Hiking Blisters

Hiking BlistersHiking Blisters can ruin a day outdoors.  I am sure that we have all been on a trail and felt that “hot spot” feeling on one of our feet.  At that time we either ignored it and it got worse or we attempted to do something about it.  Below are tips about how to prevent and treat blisters on your feet.

Hot Spots:

A blister normally starts out as a hot spot, this is a red spot on your foot where the skin is irritated.  That small hot spot is really a first degree burn.  You should be in the habit of checking for hot spots during your hike.  If you see one, you should cover the spot with a protective layer such as; mole skin, tape or some blister prevention product.

Blisters:

A blister is really a second degree burn on the skin, created from friction.  The blister is formed by the layers of skin separating and filling with liquid.  The liquid is sterile and until the blister is popped, the wound can be considered closed and free from contamination.

If at all possible, do not pop the wound.  If the wound would pop from continued hiking or if the pain is too great, pop the wound with a flame sterilized needle and alcohol wipe and drain.  Then it should be treated like an open wound and could be prone to infection.  Place moleskin or some other thick layered padding over the blister.  The padding should have a cut out over the blister area.  If the blister is open, put an antibiotic ointment over the affected area.  Then place tape over the cut out area.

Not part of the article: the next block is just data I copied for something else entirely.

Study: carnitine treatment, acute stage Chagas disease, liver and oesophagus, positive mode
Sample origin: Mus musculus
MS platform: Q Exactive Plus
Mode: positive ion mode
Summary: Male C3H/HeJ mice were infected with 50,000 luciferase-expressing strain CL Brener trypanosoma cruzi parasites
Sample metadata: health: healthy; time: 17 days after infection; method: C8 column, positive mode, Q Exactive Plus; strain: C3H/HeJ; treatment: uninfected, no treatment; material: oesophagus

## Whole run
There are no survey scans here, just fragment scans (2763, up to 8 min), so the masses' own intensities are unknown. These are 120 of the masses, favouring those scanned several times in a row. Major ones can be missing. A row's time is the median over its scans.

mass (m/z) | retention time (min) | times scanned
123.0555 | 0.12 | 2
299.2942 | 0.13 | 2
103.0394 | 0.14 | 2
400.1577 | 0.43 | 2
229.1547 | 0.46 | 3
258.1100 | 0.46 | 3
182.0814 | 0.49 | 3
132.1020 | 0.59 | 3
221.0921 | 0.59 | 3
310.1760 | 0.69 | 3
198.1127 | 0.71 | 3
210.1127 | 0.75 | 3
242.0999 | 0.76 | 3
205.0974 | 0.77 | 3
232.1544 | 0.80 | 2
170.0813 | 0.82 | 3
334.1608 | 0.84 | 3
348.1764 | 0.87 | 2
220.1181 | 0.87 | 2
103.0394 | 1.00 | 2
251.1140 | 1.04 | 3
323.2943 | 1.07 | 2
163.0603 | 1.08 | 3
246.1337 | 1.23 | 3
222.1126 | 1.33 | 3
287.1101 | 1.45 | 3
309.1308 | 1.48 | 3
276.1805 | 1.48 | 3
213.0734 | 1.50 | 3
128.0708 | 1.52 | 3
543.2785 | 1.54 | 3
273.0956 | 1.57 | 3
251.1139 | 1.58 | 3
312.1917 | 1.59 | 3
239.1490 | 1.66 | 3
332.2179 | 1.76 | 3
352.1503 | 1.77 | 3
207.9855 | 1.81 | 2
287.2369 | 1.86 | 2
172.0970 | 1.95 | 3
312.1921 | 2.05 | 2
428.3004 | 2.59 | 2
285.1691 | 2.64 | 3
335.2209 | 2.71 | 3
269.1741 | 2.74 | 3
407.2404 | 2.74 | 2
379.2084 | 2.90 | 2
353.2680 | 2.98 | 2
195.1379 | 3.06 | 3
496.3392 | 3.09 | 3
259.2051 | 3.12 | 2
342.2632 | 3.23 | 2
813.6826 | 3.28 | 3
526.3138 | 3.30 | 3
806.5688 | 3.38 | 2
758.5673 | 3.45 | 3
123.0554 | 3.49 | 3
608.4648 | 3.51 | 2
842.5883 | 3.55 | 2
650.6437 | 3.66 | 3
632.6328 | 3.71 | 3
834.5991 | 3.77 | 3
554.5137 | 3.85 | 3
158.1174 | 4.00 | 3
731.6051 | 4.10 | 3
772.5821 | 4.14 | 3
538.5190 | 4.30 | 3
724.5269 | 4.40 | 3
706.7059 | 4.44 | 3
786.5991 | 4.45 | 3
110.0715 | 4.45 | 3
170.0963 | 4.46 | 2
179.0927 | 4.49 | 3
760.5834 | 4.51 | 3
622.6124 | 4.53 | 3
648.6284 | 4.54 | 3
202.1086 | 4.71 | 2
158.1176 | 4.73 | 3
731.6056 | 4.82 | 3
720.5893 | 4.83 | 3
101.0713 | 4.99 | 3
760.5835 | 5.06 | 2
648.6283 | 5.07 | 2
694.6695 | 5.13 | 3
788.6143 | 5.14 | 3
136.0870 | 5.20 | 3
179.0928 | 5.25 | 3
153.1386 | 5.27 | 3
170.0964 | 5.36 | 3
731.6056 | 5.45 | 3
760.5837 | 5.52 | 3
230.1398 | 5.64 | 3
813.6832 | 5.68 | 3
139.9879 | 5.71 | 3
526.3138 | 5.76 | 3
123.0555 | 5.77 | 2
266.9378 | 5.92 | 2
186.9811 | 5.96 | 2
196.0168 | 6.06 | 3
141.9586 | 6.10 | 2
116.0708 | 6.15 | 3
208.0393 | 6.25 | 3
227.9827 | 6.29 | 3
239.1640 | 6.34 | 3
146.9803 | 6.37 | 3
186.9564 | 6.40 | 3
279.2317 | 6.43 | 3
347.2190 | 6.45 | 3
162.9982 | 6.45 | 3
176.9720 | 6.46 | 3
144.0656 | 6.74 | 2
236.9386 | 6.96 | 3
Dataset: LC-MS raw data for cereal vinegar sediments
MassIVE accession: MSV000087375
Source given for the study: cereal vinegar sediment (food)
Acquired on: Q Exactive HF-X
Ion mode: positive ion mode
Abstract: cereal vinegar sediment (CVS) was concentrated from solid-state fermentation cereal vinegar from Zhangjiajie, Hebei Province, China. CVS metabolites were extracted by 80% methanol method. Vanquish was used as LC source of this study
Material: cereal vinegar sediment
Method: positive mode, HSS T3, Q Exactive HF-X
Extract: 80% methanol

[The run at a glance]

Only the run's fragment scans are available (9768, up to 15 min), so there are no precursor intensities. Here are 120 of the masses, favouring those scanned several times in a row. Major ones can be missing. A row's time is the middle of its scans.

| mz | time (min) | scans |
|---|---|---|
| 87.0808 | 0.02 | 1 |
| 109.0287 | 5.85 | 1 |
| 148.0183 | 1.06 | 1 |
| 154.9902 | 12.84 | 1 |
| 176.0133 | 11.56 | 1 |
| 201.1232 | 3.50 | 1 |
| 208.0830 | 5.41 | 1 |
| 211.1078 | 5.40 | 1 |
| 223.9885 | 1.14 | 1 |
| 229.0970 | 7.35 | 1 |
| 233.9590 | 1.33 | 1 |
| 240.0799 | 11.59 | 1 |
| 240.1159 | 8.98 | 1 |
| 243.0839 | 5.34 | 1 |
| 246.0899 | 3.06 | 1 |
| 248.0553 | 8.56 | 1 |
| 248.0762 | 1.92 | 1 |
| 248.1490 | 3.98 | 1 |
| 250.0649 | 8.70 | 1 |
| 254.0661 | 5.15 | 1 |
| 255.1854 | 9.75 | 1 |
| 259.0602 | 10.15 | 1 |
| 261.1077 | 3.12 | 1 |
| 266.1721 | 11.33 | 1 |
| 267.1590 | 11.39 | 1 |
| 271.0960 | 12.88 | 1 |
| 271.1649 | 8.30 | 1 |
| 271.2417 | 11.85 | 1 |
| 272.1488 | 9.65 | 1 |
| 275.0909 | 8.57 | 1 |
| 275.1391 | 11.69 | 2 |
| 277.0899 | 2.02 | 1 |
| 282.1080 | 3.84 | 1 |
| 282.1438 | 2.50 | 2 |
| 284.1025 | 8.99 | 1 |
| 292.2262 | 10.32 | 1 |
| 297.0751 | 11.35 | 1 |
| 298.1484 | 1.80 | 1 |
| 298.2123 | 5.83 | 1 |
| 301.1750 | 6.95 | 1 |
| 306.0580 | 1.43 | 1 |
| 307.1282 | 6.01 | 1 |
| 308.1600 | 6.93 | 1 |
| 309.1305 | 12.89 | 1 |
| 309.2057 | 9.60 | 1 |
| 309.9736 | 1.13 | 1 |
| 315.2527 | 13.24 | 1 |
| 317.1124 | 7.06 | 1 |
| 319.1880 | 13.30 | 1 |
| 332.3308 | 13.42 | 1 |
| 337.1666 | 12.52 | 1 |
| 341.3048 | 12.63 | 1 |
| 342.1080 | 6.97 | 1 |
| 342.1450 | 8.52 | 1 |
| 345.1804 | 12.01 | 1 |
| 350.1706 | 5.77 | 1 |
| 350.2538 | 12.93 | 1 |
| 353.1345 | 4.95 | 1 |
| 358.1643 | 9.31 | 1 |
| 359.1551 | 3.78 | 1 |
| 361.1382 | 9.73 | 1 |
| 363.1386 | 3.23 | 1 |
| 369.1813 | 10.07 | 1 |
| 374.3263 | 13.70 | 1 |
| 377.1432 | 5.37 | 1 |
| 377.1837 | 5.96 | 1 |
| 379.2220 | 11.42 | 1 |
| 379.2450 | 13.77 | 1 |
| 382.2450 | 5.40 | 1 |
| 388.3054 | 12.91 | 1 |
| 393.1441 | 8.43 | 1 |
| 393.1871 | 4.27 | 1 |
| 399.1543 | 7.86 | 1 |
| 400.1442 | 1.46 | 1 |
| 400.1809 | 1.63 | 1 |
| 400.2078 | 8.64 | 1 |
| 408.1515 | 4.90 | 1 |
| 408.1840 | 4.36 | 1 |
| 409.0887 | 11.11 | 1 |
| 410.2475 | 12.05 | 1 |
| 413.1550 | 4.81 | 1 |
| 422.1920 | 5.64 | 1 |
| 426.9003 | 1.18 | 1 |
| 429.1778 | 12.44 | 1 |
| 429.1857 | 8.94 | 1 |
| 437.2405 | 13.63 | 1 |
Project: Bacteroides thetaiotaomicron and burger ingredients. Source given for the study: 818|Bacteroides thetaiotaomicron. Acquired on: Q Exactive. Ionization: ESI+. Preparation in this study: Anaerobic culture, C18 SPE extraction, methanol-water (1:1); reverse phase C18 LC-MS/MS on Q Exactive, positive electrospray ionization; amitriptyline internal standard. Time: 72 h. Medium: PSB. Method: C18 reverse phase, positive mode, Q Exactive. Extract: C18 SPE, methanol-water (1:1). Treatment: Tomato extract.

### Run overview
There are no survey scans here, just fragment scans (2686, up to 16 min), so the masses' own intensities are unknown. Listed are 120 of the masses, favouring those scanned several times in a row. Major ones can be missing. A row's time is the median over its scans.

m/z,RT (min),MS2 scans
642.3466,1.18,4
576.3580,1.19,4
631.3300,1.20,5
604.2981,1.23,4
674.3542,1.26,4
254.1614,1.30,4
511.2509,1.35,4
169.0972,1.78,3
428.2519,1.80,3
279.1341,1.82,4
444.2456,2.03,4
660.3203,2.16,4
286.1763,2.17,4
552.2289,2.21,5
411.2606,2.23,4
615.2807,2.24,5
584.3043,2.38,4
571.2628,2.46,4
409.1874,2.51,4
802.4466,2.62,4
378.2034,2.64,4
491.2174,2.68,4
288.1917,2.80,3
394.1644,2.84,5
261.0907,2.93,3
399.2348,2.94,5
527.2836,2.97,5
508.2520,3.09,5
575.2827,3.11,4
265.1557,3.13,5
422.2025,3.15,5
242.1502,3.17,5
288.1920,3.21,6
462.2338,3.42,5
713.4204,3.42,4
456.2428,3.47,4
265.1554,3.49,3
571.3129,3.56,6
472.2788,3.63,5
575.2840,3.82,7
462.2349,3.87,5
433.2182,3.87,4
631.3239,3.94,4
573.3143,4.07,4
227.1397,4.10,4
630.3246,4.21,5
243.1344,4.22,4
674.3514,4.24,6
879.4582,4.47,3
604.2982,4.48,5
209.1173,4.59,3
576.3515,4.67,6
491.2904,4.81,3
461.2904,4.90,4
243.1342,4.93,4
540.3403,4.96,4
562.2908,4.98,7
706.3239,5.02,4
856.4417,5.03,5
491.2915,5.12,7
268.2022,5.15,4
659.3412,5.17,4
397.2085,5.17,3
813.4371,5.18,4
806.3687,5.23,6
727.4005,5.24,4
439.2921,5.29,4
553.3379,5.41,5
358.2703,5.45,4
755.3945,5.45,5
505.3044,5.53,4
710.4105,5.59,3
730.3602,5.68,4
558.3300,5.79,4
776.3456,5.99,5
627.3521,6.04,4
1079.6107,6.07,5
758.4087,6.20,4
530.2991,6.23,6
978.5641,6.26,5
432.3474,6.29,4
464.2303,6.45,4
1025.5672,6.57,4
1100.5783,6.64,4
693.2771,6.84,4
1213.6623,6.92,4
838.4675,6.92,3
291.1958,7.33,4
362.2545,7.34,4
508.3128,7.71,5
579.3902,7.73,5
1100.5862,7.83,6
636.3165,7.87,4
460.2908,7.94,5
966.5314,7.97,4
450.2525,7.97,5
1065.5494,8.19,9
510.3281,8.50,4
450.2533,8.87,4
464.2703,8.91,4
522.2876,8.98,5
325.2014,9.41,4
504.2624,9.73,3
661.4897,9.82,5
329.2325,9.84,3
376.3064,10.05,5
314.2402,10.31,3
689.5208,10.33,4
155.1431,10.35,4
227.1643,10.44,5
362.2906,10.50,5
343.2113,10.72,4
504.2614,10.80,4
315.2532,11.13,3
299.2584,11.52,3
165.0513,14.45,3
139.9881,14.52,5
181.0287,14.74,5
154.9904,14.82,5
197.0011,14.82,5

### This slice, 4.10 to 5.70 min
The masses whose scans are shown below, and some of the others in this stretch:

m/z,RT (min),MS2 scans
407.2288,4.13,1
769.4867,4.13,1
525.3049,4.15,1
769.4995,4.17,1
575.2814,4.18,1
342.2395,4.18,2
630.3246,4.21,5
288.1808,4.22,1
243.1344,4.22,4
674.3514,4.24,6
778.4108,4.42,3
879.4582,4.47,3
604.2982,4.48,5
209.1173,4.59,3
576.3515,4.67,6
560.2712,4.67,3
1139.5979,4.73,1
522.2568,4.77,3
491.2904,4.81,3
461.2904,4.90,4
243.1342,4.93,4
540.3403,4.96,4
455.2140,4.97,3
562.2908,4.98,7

Blisters should be treated on a regular basis to keep down the risk of infection.  If treated properly and early enough, hiking blisters will not become a major issue.

Prevention:

One of the best ways to prevent hiking blisters is to have a good pair of boots that fit well and are broken in.  In addition, a good pair of socks with wicking capability can reduce the risk.

Pay attention to the signs and don’t ignore that hot spot on your foot.  Non-treatment is not the answer and can cause your evacuation from the trail.

The information provided in this article should not be used as medical advice, treatment or diagnosis. It does not take the place of advice from a medical professional.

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